13 of the best guitar acts to watch at Glastonbury 2019

(Image credit: Ki Price / Getty)

Glastonbury has become synonymous with the electric guitar, from its hippy free festival beginnings to the Brit-pop-powered 90s line-ups or the post-millennial Muse megashows.

2019 is no exception to this rule, but it nonetheless marks one of the bigger overhauls in the event’s line-up, signalling one of the most diverse, contemporary and inclusive weekends in the festival’s history. 

Notably, 2019 sees the roll-out of the Earache-curated Scum Stage in Shangri-La, which will serve as a dedicated platform for metal and all things heavy. What’s more there’s an aggressive and/or progressive edge to many of the acts on this year’s bill. Clearly, this ain’t the 52nd summer of love…

1. Alfred ‘Kari’ Bannerman - Ibibio Sound Machine

 21:30 - 22:30, Saturday Avalon

Ibibio Sound Machine formed in London but feature Ghanaian highlife legend Alfred ‘Kari’ Bannerman among their number. Their post-punked blend of West African funk and classic dance floor jams attracted the ear of US indie label Merge and has taken them all over the world since. 

Bannerman is Ghana’s best-known six-string export, renowned for his distinct shuffling, looping sound, yet here he ably slots into Ibibio’s complex machinery, finding space between the skittering electro grooves and bringing life to recent albums Doko Mien and Uyai. 

2. Mark Bowen/Lee Kiernan - IDLES

19:45 - 20:45 - Friday, Park Stage; 23:40 - 00:40 - Friday, Truth Stage

Bristol-based IDLES’ startling emergence into the somewhat vapid UK rock scene of 2016 felt like a real moment. Then they had another with the arrival of their debut, 2017’s Brutalism. Quickly followed by 2018’s pro-immigration anthem Danny Nedelko, second record Joy As An Act Of Resistance, also in 2018. Jools Holland appearances. US tours. And, well, at some point you have to acknowledge it’s more than a moment and a full-on ascendancy.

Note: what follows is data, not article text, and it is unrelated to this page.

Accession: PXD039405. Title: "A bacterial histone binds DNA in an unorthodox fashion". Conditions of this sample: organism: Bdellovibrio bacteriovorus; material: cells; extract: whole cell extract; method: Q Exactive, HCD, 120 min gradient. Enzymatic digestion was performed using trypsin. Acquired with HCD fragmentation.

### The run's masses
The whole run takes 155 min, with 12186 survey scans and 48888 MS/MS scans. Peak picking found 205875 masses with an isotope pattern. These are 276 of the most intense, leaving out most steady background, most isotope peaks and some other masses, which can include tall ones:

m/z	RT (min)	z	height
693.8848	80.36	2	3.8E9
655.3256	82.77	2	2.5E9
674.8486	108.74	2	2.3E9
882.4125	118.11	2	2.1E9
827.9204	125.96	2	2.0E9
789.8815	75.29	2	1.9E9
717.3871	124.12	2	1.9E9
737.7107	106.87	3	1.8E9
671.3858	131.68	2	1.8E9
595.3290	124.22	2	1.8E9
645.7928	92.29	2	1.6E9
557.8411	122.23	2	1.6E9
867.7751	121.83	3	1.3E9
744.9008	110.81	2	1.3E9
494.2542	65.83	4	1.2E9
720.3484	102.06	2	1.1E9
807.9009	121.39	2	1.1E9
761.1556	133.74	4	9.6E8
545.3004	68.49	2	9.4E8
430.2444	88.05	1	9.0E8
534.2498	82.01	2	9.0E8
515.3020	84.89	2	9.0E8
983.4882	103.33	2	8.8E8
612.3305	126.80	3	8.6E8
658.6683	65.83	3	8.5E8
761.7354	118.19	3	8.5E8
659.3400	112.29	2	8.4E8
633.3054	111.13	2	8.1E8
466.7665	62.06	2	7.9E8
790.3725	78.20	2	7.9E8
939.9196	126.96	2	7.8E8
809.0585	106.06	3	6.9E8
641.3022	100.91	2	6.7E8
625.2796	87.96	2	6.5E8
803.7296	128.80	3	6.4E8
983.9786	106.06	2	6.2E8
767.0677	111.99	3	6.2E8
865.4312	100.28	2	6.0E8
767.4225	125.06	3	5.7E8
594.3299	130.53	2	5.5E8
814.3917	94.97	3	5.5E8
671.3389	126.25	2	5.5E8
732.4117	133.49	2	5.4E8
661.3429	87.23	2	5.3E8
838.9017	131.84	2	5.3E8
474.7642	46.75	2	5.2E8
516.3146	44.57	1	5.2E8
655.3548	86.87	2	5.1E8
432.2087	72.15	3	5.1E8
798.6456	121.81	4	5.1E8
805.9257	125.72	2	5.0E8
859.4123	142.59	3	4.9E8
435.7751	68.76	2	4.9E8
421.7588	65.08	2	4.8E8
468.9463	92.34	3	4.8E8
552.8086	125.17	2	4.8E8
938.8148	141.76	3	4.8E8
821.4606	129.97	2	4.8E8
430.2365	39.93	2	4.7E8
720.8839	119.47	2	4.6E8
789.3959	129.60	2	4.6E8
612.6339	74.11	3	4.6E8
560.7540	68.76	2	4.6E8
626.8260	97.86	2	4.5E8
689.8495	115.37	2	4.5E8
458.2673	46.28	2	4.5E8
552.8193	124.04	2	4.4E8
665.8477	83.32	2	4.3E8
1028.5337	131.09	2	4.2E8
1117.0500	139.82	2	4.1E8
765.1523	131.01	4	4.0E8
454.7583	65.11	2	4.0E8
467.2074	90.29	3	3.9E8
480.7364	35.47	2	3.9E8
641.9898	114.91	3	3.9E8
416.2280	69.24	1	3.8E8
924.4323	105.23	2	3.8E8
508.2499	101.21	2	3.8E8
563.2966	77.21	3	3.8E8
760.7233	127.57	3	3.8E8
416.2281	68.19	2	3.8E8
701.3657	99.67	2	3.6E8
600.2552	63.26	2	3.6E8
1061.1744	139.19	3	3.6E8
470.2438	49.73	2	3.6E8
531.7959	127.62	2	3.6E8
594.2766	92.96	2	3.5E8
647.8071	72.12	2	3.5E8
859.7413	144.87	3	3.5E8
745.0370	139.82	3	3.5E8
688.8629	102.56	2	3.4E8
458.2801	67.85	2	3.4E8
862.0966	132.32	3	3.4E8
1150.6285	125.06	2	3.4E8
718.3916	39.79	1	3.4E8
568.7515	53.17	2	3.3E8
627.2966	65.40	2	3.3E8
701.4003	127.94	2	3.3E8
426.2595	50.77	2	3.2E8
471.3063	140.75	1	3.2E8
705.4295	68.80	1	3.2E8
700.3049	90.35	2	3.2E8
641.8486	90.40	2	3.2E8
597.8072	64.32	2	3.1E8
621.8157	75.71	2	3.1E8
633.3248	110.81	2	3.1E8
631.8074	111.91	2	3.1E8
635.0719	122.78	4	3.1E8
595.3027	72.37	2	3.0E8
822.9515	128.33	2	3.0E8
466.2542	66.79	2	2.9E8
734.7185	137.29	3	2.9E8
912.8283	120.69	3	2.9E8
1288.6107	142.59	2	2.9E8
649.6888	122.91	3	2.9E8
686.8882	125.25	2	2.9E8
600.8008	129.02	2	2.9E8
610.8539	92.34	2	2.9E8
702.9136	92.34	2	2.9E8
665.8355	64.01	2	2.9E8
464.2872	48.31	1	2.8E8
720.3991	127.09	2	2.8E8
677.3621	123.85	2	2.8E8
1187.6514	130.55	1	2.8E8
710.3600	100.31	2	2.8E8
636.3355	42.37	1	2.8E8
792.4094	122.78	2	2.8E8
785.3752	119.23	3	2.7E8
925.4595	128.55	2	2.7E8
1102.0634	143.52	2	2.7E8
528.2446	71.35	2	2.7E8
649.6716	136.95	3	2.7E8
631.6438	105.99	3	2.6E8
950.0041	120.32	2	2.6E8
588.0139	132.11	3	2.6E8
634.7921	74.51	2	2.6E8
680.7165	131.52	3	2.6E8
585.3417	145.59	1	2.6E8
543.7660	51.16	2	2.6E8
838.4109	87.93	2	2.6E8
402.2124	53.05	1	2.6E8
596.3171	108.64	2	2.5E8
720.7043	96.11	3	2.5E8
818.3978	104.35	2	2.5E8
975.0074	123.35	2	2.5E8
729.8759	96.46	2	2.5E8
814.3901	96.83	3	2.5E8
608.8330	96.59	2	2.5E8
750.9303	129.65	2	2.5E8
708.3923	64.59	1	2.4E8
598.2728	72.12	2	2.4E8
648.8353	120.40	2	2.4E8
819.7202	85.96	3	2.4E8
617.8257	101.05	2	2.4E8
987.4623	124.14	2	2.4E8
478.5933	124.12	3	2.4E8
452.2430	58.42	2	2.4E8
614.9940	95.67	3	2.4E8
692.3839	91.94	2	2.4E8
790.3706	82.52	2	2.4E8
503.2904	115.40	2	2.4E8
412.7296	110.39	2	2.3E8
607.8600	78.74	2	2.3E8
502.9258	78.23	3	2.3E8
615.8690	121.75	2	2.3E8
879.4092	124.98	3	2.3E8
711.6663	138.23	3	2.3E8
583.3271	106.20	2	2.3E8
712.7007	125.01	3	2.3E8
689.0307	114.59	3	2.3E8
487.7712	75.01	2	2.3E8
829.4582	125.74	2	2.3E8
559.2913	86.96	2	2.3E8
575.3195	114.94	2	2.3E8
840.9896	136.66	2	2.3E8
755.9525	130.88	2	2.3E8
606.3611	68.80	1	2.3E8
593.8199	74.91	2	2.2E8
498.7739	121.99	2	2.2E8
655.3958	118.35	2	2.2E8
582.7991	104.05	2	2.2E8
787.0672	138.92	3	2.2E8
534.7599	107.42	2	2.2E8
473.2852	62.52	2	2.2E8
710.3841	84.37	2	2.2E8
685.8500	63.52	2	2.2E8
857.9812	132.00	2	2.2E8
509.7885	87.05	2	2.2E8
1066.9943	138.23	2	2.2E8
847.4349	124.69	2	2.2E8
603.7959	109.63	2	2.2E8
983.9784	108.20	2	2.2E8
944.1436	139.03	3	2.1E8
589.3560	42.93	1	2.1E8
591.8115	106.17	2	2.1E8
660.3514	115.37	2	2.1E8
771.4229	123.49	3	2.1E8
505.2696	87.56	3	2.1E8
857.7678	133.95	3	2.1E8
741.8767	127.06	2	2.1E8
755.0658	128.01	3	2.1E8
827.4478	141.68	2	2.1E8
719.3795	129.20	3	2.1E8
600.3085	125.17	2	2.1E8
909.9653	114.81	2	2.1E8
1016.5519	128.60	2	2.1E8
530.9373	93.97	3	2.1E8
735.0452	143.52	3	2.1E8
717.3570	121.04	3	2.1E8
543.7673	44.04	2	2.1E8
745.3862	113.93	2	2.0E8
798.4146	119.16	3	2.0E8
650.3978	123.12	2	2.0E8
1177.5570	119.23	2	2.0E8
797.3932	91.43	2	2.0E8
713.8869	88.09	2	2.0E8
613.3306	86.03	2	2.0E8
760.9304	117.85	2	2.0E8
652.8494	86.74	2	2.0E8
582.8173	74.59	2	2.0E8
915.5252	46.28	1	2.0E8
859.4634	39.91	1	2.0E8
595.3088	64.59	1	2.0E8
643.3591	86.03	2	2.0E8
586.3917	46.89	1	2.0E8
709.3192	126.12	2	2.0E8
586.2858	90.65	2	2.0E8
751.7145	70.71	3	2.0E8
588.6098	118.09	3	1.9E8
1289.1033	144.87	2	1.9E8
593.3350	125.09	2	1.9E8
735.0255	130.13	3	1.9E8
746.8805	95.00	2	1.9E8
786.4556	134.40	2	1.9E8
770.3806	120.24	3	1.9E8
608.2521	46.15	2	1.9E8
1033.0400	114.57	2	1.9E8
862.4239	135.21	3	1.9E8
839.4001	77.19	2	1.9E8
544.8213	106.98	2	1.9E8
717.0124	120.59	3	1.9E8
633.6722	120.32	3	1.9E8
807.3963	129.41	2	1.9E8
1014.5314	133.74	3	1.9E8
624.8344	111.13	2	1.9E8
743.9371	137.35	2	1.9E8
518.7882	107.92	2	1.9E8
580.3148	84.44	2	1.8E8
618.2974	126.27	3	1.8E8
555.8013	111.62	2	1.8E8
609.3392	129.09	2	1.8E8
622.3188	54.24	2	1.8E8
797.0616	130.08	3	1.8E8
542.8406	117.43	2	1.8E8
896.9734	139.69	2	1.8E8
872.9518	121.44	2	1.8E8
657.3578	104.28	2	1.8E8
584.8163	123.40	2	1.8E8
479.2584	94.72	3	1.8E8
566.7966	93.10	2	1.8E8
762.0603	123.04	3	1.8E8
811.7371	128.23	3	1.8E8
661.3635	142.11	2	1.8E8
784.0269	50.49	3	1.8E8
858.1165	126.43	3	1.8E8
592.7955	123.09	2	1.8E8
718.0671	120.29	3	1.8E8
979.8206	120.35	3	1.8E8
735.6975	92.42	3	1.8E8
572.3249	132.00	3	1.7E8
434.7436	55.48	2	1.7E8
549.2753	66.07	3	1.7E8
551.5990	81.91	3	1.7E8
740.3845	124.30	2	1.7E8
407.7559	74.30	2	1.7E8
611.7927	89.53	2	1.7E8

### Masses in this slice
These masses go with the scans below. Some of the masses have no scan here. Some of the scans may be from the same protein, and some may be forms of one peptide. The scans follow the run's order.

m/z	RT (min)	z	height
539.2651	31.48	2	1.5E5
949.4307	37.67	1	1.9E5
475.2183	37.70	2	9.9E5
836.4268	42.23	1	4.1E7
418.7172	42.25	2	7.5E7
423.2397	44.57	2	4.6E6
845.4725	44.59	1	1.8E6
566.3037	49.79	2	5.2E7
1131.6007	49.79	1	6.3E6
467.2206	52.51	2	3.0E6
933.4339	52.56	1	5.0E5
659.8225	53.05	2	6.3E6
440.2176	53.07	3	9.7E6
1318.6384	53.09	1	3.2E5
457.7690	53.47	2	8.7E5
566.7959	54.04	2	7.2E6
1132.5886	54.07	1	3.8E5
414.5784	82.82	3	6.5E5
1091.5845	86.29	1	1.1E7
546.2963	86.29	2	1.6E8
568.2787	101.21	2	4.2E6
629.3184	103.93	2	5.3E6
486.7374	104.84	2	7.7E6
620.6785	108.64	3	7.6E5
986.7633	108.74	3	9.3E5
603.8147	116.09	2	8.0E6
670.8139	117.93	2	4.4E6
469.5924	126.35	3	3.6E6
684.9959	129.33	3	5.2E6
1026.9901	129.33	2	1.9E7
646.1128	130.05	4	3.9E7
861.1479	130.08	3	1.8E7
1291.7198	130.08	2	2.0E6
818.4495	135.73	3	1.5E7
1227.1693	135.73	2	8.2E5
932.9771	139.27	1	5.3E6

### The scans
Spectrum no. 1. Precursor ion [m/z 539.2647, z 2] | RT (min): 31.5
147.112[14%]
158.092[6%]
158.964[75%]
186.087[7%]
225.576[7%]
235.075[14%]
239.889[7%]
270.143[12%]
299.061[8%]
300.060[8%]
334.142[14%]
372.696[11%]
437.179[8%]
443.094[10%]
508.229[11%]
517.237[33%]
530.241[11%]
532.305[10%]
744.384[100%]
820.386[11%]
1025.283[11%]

Poetically retooling the loutish sing-along to take aim at toxic masculinity, social injustice and racism; they are perhaps the most exciting things wielding six-strings on the Glasto line-up, even if they do forget to play them sometimes...

3. Bridie Monds-Watson - SOAK

18:15 - 19:15 - Friday, Park Stage

Bridie Monds-Watson is best known by her stage name, SOAK. Since releasing her 2015 debut, Before We Got How To Dream, on Rough Trade she has played a significant part in reinventing the stale post-Sheeran solo singer-songwriter format. Her songs evolve from acoustic-based roots into rich, multi-faceted compositions, but are still about great writing, insightful lyrics and well-constructed chord progressions at their core. 

Meanwhile, the likes of her cover of Bonnie Raitt's I Can’t Make You Love Me still offer those moments of pin-drop-quiet introspection that can silence a room, if required.

4. Christian Andreu/Joe Duplantier - Gojira

22:10 - 23:10 - Friday, Truth Stage

Bayonne metallers have gone from being by some way the best metal band to come out of France, to staking a significant claim as the best metal band in the world. There are few other acts that have done so much to innovate and advance the genre, combining elements of death and tech metal and expanding into progressive territory, while still somehow skirting the mainstream.